Sarah Din
VP of Marketing at
This really depends on the actual goal of a CI program, but here are a few ideas: For the sales team: * Competitive win rates (pre and post intel) * Sales confidence on competitive pitching (This is something you can measure using surveys at a regular cadence like quarterly) For the product team: * Feature parity if that is what you are focused on * Competitive differentiation - if you really need a metric you can create a percentage scale and see how that changes over time For the marketing team * If you have competitive materials or webpages - measure engagement and co...more
Marie Francis
Senior Director Product Marketing at Skedulo
The end game is for customers to choose your solutions and brand over the competition, so the most meaningful KPI is your win rate against against different competitors when you encounter them in deals. To measure that, you need to make sure your sales team is documenting who they encounter in each opportunity.  As a personal KPI, you could provide a quarterly or even monthly analysis and update with actionable insights and recommendations regarding competition. In my experience, a lot of real-time and one-off competitive intel gets lost. Product development cadence and process is just d...more
Sarah Din
VP of Marketing at
As with any other sales content, find out how your specific sales team likes to consume content. This will give you an idea of the format, as well as the channels in which to share this information. This will also depend on your company culture. In my personal experience it's important to do the following: * Make it easy to find - so have a centralized location where you can point people to. * Share the links, and share it again, and again over time. * Have quick, TL;DR versions of all your competitive intel docs (but also keep detailed documentation if anyone wants to dig into s...more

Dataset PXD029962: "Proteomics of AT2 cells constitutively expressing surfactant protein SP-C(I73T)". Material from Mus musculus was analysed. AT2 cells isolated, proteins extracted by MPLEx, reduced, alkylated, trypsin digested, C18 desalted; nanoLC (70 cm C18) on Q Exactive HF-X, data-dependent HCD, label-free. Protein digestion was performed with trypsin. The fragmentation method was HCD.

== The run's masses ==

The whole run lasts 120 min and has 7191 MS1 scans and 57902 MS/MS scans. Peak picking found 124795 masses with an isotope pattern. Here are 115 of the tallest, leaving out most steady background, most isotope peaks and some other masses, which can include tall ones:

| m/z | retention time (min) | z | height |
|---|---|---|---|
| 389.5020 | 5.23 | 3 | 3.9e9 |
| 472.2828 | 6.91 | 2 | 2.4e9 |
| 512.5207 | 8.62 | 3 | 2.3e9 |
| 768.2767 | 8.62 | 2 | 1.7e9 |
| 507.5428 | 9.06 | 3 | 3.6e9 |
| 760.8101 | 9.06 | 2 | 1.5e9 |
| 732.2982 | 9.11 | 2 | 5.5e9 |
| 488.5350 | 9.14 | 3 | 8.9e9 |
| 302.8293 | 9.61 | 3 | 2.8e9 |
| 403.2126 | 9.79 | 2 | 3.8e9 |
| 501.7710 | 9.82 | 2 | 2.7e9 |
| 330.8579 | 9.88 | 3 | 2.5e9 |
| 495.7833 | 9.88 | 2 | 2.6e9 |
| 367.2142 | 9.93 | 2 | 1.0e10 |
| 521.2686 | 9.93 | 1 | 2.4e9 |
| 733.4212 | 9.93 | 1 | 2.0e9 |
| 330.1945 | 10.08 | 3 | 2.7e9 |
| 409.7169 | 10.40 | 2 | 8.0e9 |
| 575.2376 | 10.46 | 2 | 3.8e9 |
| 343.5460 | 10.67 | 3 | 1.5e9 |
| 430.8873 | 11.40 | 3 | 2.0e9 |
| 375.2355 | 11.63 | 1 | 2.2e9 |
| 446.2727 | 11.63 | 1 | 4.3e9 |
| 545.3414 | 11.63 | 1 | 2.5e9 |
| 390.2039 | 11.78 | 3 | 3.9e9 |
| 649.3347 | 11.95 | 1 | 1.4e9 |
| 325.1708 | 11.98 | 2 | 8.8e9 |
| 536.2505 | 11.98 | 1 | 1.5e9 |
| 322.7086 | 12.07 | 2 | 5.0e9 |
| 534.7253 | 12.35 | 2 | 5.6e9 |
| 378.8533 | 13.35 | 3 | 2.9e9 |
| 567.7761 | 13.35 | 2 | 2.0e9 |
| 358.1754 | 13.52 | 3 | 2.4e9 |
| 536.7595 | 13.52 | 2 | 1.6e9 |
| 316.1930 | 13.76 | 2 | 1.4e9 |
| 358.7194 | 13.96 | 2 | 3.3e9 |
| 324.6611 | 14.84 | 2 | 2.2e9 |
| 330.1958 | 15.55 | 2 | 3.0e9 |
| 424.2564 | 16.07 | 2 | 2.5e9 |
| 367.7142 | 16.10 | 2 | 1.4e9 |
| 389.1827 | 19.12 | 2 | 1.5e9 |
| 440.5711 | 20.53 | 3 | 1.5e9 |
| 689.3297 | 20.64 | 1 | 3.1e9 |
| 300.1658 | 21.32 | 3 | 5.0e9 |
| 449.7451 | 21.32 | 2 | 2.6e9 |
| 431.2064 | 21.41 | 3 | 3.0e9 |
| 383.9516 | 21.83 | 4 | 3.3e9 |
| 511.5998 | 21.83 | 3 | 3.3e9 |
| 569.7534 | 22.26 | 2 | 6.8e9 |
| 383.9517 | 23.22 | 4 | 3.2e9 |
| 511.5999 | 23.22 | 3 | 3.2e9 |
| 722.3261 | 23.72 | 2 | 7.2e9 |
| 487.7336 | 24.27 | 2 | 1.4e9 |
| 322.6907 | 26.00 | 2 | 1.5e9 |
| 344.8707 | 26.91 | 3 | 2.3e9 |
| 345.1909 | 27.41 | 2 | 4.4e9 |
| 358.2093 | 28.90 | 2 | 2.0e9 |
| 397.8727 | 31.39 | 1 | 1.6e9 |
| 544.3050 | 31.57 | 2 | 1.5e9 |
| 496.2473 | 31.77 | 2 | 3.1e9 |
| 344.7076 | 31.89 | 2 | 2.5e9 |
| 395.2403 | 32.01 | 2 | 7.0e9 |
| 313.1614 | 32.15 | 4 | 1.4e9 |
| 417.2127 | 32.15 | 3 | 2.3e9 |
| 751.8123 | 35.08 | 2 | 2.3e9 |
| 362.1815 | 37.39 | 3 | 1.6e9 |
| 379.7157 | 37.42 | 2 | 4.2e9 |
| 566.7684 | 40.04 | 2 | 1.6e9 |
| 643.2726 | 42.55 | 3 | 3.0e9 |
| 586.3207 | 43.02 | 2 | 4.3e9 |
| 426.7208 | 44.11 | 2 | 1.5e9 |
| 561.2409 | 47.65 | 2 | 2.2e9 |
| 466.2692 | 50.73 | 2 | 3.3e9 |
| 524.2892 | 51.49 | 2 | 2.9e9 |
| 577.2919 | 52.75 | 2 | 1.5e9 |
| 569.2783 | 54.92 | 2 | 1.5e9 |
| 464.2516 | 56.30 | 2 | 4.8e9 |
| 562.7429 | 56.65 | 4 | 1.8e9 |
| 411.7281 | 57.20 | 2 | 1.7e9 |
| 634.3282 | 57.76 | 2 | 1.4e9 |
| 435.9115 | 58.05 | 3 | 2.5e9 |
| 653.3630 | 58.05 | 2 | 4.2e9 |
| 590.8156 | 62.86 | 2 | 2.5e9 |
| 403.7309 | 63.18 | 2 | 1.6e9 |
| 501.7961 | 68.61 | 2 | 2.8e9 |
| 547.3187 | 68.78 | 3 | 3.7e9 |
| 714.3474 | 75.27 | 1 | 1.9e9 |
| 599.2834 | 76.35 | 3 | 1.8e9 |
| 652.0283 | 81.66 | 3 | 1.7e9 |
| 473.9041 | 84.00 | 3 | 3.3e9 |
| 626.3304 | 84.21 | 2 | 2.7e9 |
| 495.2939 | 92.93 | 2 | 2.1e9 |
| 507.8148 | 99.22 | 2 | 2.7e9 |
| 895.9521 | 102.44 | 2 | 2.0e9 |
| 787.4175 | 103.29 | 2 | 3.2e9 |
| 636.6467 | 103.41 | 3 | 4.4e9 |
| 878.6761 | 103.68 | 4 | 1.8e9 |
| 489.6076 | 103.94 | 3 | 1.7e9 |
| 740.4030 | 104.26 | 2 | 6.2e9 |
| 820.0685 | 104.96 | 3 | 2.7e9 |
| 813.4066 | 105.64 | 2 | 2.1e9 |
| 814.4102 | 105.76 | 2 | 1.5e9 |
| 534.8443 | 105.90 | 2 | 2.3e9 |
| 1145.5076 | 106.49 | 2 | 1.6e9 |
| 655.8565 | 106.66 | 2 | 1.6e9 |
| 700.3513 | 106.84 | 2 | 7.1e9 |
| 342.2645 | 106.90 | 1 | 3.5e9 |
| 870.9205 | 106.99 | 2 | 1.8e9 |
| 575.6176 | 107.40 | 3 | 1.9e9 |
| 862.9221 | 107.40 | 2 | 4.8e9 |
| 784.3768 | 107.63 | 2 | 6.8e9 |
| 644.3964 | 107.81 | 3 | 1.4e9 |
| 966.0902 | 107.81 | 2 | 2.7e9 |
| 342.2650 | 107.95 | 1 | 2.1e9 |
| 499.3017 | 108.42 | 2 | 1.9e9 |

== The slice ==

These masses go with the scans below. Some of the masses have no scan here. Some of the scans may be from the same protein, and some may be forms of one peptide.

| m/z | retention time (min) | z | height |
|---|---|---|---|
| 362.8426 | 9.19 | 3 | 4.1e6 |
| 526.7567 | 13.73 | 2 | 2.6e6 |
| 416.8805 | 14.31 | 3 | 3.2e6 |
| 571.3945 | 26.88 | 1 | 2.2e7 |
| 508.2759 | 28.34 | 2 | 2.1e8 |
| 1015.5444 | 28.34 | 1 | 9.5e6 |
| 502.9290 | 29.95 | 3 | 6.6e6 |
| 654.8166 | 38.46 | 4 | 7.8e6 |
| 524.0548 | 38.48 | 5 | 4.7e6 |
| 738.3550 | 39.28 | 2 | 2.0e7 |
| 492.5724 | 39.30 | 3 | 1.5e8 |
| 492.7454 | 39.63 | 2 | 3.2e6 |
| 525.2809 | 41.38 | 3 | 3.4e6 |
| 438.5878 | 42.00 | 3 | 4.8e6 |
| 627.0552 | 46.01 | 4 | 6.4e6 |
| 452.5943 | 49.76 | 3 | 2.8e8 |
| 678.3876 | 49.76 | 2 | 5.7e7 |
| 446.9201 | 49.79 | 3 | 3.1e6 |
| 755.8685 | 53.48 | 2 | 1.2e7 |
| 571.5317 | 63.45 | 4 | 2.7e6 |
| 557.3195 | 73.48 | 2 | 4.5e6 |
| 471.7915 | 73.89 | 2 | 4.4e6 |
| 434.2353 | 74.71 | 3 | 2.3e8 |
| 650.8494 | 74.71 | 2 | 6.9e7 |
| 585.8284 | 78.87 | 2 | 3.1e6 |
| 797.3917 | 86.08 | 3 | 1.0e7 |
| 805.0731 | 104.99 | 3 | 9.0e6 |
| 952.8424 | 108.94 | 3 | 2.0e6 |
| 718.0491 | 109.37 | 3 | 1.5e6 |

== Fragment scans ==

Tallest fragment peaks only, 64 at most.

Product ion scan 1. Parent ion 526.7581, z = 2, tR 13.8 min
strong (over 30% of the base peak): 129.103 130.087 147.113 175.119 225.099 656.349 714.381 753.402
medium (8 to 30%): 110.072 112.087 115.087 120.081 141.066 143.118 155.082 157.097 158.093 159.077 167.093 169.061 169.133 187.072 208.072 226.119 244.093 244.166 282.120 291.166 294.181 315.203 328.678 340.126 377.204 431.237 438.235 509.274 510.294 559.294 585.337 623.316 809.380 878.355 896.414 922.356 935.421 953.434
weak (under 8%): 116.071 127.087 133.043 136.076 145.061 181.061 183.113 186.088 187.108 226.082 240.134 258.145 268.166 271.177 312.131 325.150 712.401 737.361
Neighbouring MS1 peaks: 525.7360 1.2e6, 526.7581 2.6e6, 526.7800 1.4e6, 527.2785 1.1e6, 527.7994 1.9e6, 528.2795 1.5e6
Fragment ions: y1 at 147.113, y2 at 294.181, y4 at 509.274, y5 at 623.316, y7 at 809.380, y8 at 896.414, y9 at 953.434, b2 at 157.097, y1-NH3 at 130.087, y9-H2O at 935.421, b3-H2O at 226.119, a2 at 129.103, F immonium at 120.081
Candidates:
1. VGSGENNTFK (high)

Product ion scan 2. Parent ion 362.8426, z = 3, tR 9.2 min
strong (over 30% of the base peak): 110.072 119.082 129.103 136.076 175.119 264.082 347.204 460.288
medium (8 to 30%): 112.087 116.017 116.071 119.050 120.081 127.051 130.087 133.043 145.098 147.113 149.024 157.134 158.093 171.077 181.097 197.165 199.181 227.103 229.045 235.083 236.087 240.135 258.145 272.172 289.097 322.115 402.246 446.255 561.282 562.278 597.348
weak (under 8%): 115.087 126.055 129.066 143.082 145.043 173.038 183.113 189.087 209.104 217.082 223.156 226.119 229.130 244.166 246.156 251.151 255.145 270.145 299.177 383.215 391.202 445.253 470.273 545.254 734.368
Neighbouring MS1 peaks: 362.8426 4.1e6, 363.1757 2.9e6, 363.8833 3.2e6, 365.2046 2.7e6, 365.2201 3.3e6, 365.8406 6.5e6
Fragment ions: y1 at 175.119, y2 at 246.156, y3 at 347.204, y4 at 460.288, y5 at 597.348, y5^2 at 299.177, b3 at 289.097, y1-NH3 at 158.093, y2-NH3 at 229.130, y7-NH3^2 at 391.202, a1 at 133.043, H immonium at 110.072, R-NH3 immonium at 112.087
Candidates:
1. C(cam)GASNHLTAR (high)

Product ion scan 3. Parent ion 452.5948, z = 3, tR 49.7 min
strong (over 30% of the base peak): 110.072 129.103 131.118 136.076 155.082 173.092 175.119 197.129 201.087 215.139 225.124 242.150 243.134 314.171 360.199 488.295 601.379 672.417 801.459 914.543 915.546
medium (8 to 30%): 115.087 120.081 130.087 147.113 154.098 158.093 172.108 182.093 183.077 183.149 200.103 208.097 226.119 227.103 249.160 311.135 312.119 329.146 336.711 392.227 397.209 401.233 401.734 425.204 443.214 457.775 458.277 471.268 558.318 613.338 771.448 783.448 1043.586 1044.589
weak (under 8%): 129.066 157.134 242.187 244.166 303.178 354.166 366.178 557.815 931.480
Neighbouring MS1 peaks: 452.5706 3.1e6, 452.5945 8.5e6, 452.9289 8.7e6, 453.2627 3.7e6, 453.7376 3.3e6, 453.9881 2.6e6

Marina Ben-Zvi
Sr. Director, Product Marketing at productboard

Positioning (which by definition is competitive positioning since it carves out a place in the market where you are the clear winner) is your strategy. It defines who you're for and how you'll win.  As a result, not only pricing and packaging but your marketing strategy, product roadmap, partnership strategy, etc are designed to deliver on that position.

Grant Shirk
Head of Product Marketing, Cisco Meraki at Cisco | Formerly Tellme Networks, Microsoft, Box, Vera, Scout RFP, and Sisu Data, to name a few.
Join the conversation. As a PMM, you should have a seat at the table in any customer conversation. You bring a different perspective to the discussion and can often ask different questions than your account exec can.  One thing that's important is to separate these customer conversations from "market research." Due to their in-depth nature, sales and customer conversations are more qualitative than quantitative. Listen, ask questions, understand their existing conditions and frustrations, and lean into what's not working for them. You'll also hear the traps any competitors have set for y...more
Leah Brite
Head of Product Marketing, Core Product at Gusto
I’d start by doing a listening tour. Understand where they are in their PMM learning journey (have they worked with PMM before? How much do they know about the role?), needs or pain points they have, and their expectations of you in the role (not all of which will be correct nor need to be fulfilled). This will help you understand how much education and alignment you’ll need to build. Then, get to work crafting your PMM lane. Clearly specify what you will (and won’t) do, where the handoff points are, what the engagement model looks like and how people can reach out to you with requests, an...more